Syndicate Helios, Section 2

Climbing down a floor off the balcony is easier with two hands, and by the time I make it there I’ve strained my stitches. The sliding door is locked for the first time in 6 weeks, and I don’t look at going down another three floors with any excitement.

I’m too far down on the ground scale for M-stitches to work worth shit. My stitches are the old fashioned kind with slowly dissolving thread. And no, we’re not lucky, just on the downslope. Well, my dipshit of a brother is far enough down to be his own fucking clean room, but I’m just at the point to dissolve the cheap minor M-lock the landlord had installed given a stick of ash and 45 minutes—by comparison the mech lock takes 15 seconds.

An enthusiastic dog is on the other side, so I pull the metal grate off the air conditioning unit up as a guard when I slid the door open. The dog throws 40 kg at me, pushing me back into a crouch against the balcony and then jumps over and licks my face. Apparently he’s friendly.

I sound out his name from his tag—the word is in roman letters so I fudge the ending. “Pa. n. za.” “Panza, sit.” He ignores me and continues to lick my neck. I stand up as smoothly as possible while shifting grate and dog off. My shoulder screams at me as I do so, leaving me out of breath by the time I lurch to my feet.

The inside of the apartment is stacked with boxes. Only the computer and tv equipment are out and set up, their cords piled up along the edge of the room. Panza follows me through the apartment, his tail wagging. The hallway has a door off its hinges leaning against the wall. The bedroom contains a mattress set up like wall to wall carpet with bags of clothes tossed in the closet. The bathroom has two toothbrushes, two sets of shampoo in the shower, and three q-tips with eyeshadow on one end in the garbage.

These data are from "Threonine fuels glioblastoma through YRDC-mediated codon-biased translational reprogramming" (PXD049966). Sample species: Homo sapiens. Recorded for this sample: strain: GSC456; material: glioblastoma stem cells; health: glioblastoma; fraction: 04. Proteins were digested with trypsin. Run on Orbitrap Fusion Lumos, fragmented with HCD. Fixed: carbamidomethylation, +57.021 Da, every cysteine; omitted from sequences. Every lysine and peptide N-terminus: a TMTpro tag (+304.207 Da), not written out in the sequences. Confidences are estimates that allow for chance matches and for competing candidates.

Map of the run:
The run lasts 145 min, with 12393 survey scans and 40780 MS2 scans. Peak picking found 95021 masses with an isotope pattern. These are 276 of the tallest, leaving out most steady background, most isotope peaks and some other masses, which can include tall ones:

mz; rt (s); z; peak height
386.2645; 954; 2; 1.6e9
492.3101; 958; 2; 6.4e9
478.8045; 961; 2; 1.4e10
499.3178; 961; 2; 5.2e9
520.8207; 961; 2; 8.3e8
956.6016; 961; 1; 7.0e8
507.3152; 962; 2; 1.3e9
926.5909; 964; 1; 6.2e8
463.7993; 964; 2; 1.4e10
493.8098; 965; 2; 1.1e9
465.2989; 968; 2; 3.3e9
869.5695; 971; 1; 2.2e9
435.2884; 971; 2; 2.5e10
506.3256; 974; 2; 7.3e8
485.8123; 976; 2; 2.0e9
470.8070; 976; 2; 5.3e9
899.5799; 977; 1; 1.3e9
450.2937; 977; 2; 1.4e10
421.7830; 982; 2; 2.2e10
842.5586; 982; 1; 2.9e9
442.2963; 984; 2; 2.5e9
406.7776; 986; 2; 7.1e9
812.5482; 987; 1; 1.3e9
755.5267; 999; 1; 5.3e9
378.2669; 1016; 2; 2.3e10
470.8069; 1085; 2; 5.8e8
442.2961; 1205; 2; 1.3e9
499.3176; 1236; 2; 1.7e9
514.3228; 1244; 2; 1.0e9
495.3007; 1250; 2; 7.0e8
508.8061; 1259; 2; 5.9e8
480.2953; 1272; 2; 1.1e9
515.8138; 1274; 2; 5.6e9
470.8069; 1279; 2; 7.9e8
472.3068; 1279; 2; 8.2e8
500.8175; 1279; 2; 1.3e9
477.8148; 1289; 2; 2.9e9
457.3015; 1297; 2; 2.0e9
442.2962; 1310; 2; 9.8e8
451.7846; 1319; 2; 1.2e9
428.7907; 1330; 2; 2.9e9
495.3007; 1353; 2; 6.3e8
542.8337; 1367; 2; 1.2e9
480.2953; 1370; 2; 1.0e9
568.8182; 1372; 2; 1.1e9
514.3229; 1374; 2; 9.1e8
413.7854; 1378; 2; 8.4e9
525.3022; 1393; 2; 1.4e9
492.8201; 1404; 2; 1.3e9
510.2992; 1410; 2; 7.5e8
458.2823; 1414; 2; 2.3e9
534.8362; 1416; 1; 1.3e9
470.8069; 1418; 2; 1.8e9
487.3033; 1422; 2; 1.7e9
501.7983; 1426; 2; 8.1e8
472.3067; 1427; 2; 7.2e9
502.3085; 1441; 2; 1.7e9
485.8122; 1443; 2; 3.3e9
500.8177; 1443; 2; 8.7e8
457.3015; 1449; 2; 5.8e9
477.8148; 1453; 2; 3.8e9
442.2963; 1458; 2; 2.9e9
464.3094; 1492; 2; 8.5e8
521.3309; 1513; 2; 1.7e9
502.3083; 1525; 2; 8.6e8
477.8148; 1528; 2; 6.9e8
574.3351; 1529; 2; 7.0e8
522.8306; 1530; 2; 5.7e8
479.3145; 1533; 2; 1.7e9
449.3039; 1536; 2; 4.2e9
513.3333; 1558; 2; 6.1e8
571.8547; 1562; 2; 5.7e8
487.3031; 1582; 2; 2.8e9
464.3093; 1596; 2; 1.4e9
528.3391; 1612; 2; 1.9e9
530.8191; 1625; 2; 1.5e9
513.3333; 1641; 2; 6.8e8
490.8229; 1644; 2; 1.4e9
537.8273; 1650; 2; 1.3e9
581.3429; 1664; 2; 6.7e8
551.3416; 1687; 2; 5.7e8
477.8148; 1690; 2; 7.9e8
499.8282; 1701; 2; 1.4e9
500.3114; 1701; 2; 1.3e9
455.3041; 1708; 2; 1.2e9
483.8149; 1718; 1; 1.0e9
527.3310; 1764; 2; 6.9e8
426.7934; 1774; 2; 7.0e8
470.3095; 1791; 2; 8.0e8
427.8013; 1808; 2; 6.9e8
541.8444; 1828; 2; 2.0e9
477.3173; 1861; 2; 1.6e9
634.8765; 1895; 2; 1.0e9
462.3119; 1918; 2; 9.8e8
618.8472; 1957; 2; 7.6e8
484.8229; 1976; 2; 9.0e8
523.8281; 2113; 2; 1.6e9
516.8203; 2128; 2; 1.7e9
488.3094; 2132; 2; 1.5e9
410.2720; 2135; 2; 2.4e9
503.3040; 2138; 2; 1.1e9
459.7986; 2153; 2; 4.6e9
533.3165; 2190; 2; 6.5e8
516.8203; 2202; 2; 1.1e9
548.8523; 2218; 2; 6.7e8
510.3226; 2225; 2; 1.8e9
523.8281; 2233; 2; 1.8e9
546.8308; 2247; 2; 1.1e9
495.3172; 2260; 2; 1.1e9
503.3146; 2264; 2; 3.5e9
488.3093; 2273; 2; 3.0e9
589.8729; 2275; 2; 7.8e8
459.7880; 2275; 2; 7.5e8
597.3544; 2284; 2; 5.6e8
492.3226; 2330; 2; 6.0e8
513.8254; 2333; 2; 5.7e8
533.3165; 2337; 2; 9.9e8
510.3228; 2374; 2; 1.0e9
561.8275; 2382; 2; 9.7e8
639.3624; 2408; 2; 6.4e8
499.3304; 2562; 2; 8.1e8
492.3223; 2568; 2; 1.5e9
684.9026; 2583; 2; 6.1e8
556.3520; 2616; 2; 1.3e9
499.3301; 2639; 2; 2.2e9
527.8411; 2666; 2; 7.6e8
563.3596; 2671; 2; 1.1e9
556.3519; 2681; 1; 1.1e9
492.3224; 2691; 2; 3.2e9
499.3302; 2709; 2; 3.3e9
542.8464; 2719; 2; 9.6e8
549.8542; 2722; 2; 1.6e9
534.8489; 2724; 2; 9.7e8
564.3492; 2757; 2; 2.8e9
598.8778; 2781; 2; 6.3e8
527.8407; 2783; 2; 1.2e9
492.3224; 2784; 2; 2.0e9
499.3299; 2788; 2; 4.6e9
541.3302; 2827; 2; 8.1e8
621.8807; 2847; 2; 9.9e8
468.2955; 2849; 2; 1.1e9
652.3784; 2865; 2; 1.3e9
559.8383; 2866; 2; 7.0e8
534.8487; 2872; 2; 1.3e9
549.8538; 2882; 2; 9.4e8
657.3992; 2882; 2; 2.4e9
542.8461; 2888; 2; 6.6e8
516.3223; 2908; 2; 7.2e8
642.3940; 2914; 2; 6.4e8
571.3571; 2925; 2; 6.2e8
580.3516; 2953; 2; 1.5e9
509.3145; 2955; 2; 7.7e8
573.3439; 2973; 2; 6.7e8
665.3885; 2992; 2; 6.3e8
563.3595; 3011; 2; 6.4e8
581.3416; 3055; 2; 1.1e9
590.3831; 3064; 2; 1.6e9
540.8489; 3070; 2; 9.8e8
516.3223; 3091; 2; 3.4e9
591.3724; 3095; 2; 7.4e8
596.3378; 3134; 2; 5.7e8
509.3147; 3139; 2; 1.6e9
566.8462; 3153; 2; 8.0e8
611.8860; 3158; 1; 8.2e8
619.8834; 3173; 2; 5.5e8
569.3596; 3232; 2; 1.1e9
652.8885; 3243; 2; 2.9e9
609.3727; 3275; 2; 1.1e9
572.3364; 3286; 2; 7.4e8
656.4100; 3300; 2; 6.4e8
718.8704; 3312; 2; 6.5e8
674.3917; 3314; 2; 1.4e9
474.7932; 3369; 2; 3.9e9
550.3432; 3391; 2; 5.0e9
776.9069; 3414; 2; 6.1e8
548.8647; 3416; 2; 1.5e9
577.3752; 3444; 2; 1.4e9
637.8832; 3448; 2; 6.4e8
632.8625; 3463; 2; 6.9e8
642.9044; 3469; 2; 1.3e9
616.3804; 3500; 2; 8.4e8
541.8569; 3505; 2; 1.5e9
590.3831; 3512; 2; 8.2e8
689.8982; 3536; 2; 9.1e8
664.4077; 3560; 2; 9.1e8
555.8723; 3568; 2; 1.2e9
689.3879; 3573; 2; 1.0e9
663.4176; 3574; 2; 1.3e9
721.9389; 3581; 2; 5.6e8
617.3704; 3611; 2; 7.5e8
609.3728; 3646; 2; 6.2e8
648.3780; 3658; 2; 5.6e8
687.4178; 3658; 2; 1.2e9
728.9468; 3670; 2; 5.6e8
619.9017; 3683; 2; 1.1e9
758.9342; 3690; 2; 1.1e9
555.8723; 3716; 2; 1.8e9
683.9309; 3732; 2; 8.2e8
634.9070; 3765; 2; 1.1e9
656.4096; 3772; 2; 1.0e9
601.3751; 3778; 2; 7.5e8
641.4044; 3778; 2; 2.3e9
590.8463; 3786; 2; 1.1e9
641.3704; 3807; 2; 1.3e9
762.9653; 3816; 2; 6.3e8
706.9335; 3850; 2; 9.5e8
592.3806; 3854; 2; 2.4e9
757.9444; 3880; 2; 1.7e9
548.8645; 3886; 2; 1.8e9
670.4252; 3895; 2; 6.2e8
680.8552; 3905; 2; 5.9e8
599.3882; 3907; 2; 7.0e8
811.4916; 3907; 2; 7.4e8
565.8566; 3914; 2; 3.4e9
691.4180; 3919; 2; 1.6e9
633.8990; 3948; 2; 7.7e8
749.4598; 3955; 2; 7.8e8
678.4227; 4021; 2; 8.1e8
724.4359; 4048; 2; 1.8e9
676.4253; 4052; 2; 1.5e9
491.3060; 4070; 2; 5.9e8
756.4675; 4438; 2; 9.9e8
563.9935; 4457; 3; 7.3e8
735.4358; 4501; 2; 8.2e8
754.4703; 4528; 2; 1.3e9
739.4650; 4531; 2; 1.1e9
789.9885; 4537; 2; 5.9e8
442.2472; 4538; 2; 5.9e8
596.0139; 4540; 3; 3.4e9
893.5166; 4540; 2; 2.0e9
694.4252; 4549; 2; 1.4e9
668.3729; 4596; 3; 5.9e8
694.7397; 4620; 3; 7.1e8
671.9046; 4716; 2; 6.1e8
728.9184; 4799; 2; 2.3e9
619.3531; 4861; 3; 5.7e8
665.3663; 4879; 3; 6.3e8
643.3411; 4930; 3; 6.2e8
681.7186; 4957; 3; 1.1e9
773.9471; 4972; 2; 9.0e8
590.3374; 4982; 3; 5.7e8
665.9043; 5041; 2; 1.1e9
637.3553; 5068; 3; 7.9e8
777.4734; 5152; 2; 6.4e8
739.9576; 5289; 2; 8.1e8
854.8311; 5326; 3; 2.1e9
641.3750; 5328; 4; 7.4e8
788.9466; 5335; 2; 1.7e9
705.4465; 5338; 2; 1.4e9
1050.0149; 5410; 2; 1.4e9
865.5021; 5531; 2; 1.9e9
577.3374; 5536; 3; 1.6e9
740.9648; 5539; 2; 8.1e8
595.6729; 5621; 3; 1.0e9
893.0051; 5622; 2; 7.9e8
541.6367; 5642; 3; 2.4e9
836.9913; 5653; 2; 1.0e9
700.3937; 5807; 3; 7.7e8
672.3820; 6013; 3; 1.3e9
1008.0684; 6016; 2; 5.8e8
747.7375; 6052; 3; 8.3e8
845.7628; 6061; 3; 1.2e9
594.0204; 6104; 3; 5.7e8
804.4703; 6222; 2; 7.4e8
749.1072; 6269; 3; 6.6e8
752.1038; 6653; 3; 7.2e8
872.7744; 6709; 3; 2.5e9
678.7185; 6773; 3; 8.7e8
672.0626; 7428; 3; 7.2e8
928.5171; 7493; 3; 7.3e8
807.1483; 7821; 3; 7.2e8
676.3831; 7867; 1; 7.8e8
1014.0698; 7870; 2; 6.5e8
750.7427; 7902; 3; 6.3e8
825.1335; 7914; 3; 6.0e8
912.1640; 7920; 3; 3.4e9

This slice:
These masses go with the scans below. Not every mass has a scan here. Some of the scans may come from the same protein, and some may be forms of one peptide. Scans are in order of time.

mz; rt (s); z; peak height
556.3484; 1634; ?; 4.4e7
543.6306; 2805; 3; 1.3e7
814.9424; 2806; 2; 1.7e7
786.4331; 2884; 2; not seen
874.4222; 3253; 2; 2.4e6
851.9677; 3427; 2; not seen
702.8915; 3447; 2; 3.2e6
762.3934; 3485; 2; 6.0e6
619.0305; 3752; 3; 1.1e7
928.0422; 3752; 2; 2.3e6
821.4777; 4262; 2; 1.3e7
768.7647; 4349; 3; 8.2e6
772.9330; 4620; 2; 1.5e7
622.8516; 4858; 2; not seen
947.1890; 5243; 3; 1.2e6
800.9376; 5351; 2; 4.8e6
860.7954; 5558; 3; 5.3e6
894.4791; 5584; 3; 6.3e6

Male. Young. Nerd. Stubborn. Has a girlfriend who does not live here.

Since it’s the middle of the afternoon on a Tuesday, a free beer, a handful of painkillers, and a sit before I haul myself to the clinic seems the best option.

When Panza perks up from his place on the couch, I realize I’ve overstayed my welcome. There are only two ways out, door and balcony. There are four knives in a plastic tray to the right of the sink, but that requires crossing the hallway in front of the opening door. There’s a flimsy wooden broom leaning on some boxes behind me. I remain seated. No need to appear more hostile than needed to the new tenant, and if I’m going out the fast way, I’ll need my strength.

A male voice, speaking what sounds like English. “Panzaru?” There’s an emphasis on the r-sound at the end that I can’t catch. Panza looks at the doorway but doesn’t move. Lazy dog.

“Welcome home,” I say for lack of a better response.